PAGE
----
Introducing Velo Flow – animating Strava rides!

UPDATE – Due to changes in the Strava API increasing user’s data privacy VeloFlow is no longer able to run.

After coming across a great visualisation last week that animated GPS traces of staff commuting to Loughborough University I was inspired to try something similar with Strava rides and I’m very pleased with the result.

How-To videos now available.

Find out how to use Velo Flow here.

The initial thought was to try and show all Strava rides in a particular area (like the Peak District National Park which I live on the edge of) for a particular day. Unfortunately there is no way that I know of to get at that list of rides. You can however (for the time being) get a list rides for a specific day for a given segment.

So the next question was how can this segment/day context best be used to show us a great visualisation – Sportives, Races and Strava Challenges!


Sportives are great for this as if you pick a segment in the opening stages of the event you can just about guarantee all riders will trigger that segment. l’Etape du Tour (see video above) is a perfect example showing a perfect and huge (over 400 Strava rides) peloton stretching out over the ride, bunching on the climbs and stringing out on the descents. The context segment used is the climb of the Col de la Madeleine.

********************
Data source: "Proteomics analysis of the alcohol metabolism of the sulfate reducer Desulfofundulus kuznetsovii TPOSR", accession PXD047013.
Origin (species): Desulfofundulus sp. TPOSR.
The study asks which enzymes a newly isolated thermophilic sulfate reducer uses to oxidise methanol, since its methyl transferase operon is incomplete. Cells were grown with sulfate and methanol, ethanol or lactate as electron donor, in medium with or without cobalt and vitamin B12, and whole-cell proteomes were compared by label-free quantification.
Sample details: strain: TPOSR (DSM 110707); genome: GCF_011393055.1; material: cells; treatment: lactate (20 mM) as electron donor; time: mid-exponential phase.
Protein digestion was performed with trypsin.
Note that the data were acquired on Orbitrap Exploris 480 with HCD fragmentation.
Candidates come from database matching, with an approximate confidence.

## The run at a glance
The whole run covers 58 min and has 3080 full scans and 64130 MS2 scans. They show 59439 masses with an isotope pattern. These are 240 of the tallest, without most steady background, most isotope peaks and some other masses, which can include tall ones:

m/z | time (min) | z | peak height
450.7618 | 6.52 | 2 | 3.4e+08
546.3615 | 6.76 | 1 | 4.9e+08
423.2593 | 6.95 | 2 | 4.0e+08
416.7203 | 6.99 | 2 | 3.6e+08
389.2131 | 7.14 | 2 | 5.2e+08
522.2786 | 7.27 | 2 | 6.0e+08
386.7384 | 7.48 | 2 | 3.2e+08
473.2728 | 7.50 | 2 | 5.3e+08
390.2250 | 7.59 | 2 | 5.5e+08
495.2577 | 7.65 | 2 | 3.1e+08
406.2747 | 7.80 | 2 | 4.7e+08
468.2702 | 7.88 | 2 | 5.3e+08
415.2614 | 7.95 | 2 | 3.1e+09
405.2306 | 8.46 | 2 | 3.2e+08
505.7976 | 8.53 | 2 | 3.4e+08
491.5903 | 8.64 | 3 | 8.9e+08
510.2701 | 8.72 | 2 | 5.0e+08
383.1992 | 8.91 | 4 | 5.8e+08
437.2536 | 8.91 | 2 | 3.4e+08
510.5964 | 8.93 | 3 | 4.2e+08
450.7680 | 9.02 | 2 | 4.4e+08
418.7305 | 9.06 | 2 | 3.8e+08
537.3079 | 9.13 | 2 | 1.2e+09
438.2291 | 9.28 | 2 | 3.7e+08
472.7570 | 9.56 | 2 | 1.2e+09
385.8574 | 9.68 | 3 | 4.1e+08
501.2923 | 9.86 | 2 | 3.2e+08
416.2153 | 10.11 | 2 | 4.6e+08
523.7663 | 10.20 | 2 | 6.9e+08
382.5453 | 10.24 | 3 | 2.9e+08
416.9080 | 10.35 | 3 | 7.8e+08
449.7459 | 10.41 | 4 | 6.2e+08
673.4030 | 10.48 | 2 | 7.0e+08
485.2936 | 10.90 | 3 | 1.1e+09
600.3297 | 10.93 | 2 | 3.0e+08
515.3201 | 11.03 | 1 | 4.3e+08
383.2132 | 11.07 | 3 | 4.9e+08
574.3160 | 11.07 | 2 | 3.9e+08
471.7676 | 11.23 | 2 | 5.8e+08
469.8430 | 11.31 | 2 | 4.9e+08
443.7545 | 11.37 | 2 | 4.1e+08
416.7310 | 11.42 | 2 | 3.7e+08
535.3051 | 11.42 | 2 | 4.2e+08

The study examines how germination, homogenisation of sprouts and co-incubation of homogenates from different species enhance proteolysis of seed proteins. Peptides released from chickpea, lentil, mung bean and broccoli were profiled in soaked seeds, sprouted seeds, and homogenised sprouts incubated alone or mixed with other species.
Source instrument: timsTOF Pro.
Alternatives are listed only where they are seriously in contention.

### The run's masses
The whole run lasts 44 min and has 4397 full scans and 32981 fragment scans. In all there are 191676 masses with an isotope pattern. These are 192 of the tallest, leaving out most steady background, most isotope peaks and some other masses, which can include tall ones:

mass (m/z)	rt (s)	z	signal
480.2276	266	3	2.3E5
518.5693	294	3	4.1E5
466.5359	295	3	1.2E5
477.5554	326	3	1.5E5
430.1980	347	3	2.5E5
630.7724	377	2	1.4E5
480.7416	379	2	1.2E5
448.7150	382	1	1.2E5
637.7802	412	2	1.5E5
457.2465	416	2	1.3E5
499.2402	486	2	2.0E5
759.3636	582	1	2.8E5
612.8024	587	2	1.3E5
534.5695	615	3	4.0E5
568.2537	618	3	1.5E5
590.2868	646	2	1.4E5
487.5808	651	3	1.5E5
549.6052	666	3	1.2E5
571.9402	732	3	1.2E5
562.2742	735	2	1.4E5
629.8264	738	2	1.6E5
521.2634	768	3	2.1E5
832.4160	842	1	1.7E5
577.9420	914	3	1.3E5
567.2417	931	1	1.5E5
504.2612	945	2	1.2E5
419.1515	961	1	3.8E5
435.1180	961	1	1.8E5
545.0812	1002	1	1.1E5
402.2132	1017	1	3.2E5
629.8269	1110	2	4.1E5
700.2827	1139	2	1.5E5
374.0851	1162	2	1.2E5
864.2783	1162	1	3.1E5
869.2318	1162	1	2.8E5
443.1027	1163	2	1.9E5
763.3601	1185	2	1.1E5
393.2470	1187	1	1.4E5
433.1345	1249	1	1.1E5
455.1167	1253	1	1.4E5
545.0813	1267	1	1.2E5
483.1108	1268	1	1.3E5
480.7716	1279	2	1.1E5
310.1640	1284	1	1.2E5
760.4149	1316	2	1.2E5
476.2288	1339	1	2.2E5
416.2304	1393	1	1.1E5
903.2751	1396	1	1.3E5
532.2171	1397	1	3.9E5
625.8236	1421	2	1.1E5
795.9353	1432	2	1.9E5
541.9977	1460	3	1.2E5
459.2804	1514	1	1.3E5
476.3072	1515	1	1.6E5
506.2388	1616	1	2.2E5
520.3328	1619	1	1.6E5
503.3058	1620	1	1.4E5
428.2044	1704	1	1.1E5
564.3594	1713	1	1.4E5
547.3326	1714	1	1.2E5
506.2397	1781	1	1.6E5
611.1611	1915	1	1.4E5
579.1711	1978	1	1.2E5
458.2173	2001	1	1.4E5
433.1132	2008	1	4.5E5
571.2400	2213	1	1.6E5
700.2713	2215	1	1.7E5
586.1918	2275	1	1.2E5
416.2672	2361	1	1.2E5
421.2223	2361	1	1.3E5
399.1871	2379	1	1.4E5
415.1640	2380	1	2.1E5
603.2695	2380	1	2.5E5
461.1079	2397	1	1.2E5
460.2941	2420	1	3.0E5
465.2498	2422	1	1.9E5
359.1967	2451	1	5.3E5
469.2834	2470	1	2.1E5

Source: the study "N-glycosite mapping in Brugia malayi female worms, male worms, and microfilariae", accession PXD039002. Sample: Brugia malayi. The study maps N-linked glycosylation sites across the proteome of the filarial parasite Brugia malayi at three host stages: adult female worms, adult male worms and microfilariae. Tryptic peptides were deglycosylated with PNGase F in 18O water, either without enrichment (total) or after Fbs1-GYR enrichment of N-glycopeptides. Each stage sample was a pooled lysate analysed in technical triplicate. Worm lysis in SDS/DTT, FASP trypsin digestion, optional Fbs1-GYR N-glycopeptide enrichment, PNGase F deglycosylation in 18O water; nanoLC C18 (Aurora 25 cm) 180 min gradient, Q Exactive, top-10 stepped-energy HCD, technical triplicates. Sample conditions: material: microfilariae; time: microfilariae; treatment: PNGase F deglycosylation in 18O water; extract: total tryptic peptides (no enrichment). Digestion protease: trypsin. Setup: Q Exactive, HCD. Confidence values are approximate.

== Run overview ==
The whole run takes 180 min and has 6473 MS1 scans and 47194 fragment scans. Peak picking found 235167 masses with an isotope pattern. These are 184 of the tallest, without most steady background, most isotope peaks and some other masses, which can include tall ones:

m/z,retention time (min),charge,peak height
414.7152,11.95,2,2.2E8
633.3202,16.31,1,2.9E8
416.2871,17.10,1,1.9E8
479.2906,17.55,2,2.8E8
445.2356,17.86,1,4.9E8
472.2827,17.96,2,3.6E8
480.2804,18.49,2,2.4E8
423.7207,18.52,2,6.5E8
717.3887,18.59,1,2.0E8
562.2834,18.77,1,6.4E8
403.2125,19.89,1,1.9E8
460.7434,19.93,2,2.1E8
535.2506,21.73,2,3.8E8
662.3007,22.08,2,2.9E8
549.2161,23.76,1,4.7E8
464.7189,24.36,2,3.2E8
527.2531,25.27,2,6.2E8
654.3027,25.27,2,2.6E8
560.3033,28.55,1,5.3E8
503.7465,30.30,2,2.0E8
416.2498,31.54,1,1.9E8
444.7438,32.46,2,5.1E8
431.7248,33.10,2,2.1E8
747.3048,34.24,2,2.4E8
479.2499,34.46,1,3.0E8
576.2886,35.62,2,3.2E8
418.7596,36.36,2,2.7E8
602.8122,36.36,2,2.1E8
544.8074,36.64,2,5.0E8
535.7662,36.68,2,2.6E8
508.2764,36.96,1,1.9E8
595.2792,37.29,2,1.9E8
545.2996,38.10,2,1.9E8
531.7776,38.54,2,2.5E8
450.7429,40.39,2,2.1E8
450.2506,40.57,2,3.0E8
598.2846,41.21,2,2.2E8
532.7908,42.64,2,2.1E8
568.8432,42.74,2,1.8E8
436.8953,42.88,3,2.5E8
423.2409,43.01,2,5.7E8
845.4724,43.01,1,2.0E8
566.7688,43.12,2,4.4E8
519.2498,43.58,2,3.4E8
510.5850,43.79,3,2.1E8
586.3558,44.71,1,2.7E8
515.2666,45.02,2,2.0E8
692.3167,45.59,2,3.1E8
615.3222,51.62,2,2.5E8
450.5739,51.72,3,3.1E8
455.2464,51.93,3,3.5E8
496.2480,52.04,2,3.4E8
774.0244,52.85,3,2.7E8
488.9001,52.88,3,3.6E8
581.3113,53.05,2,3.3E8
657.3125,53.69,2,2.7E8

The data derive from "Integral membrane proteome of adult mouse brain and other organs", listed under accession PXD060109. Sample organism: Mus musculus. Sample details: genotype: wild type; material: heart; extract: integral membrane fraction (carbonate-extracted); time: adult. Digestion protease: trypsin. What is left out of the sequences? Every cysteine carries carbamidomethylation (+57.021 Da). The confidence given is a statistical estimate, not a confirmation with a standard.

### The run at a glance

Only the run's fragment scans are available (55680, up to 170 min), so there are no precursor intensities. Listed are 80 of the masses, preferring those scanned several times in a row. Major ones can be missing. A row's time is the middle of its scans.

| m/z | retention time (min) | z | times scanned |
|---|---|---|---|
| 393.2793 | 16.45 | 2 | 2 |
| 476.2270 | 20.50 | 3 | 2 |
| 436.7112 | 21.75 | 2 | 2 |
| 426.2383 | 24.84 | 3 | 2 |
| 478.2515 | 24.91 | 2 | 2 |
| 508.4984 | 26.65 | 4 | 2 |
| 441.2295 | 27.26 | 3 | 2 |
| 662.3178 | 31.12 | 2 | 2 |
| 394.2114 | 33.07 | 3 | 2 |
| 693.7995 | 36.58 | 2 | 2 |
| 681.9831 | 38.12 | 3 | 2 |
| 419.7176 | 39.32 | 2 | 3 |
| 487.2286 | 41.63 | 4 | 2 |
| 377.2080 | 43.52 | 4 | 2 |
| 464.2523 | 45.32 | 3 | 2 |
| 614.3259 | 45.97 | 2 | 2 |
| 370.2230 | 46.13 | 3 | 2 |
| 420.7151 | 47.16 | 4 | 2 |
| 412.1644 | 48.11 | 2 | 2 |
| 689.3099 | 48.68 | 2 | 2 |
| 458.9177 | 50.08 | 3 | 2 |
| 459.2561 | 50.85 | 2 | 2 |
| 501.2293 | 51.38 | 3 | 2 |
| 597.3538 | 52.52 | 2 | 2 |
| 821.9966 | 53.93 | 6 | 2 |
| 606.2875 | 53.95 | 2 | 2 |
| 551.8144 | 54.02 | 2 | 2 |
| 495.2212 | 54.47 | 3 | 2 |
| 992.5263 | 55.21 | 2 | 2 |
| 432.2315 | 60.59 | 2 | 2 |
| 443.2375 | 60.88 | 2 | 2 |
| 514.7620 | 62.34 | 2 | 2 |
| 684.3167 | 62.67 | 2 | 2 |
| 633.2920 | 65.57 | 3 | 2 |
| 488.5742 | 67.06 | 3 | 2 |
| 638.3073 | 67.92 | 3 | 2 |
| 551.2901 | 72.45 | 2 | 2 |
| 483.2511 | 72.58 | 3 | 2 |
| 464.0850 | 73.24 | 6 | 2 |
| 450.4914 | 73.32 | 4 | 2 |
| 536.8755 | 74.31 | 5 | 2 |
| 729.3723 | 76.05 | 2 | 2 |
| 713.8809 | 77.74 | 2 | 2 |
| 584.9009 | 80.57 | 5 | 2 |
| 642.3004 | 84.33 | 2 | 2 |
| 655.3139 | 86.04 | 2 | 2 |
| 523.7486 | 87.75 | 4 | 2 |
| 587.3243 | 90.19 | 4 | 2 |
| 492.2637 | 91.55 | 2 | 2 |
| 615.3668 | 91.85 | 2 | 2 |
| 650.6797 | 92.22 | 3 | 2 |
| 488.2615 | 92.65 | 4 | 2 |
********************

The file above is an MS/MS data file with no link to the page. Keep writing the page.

Try the Velo Flow for l’Etape for yourself but bear in mind that it takes a while to download all the required data.

Also here is the “Ride with Brad” Sportive in Lancashire, UK in aid of the Bradley Wiggins Foundation. Nice to see the peloton splitting up to tackle the two different route options 160km or 100km.

Try it for yourself but remember the download time if going for all riders!


Similar to sportives, the increased number of people using Strava to record their races allows us to replay the race at our leisure. The race below is the Manx End 2 End Challenge on the Isle of Man. It seems to be the benchmark cycling race on the island with your finishing position being an common topic of conversation when meeting new people. The blue blob in this one is my brother who managed a very reasonable top 20 placing in this, his 2nd attempt at the race.

Try it for yourself, not so many riders this time so not too bad to download all data.

Strava Challenges

Also some of the Strava Challenges are based around a particular segment within set dates with the Box Hill Beat the Best Challenge being a good example which was based around the Box Hill segment:

Much more of a random swarm going on, all homing in on Box Hill before dispersing back home again. Look closely (probably when you view the page for yourself, once again, lots to download so make sure you’re on a fast connection) and you’ll see little groups of people riding together to and from Box Hill.

Integration with your data in

In the links section in each Segment Details page you will now see a “Velo Flow” link. This will load the Velo Flow page passing in the context of the segment, the day you achieved your PR and your own ride.

The Blue Blob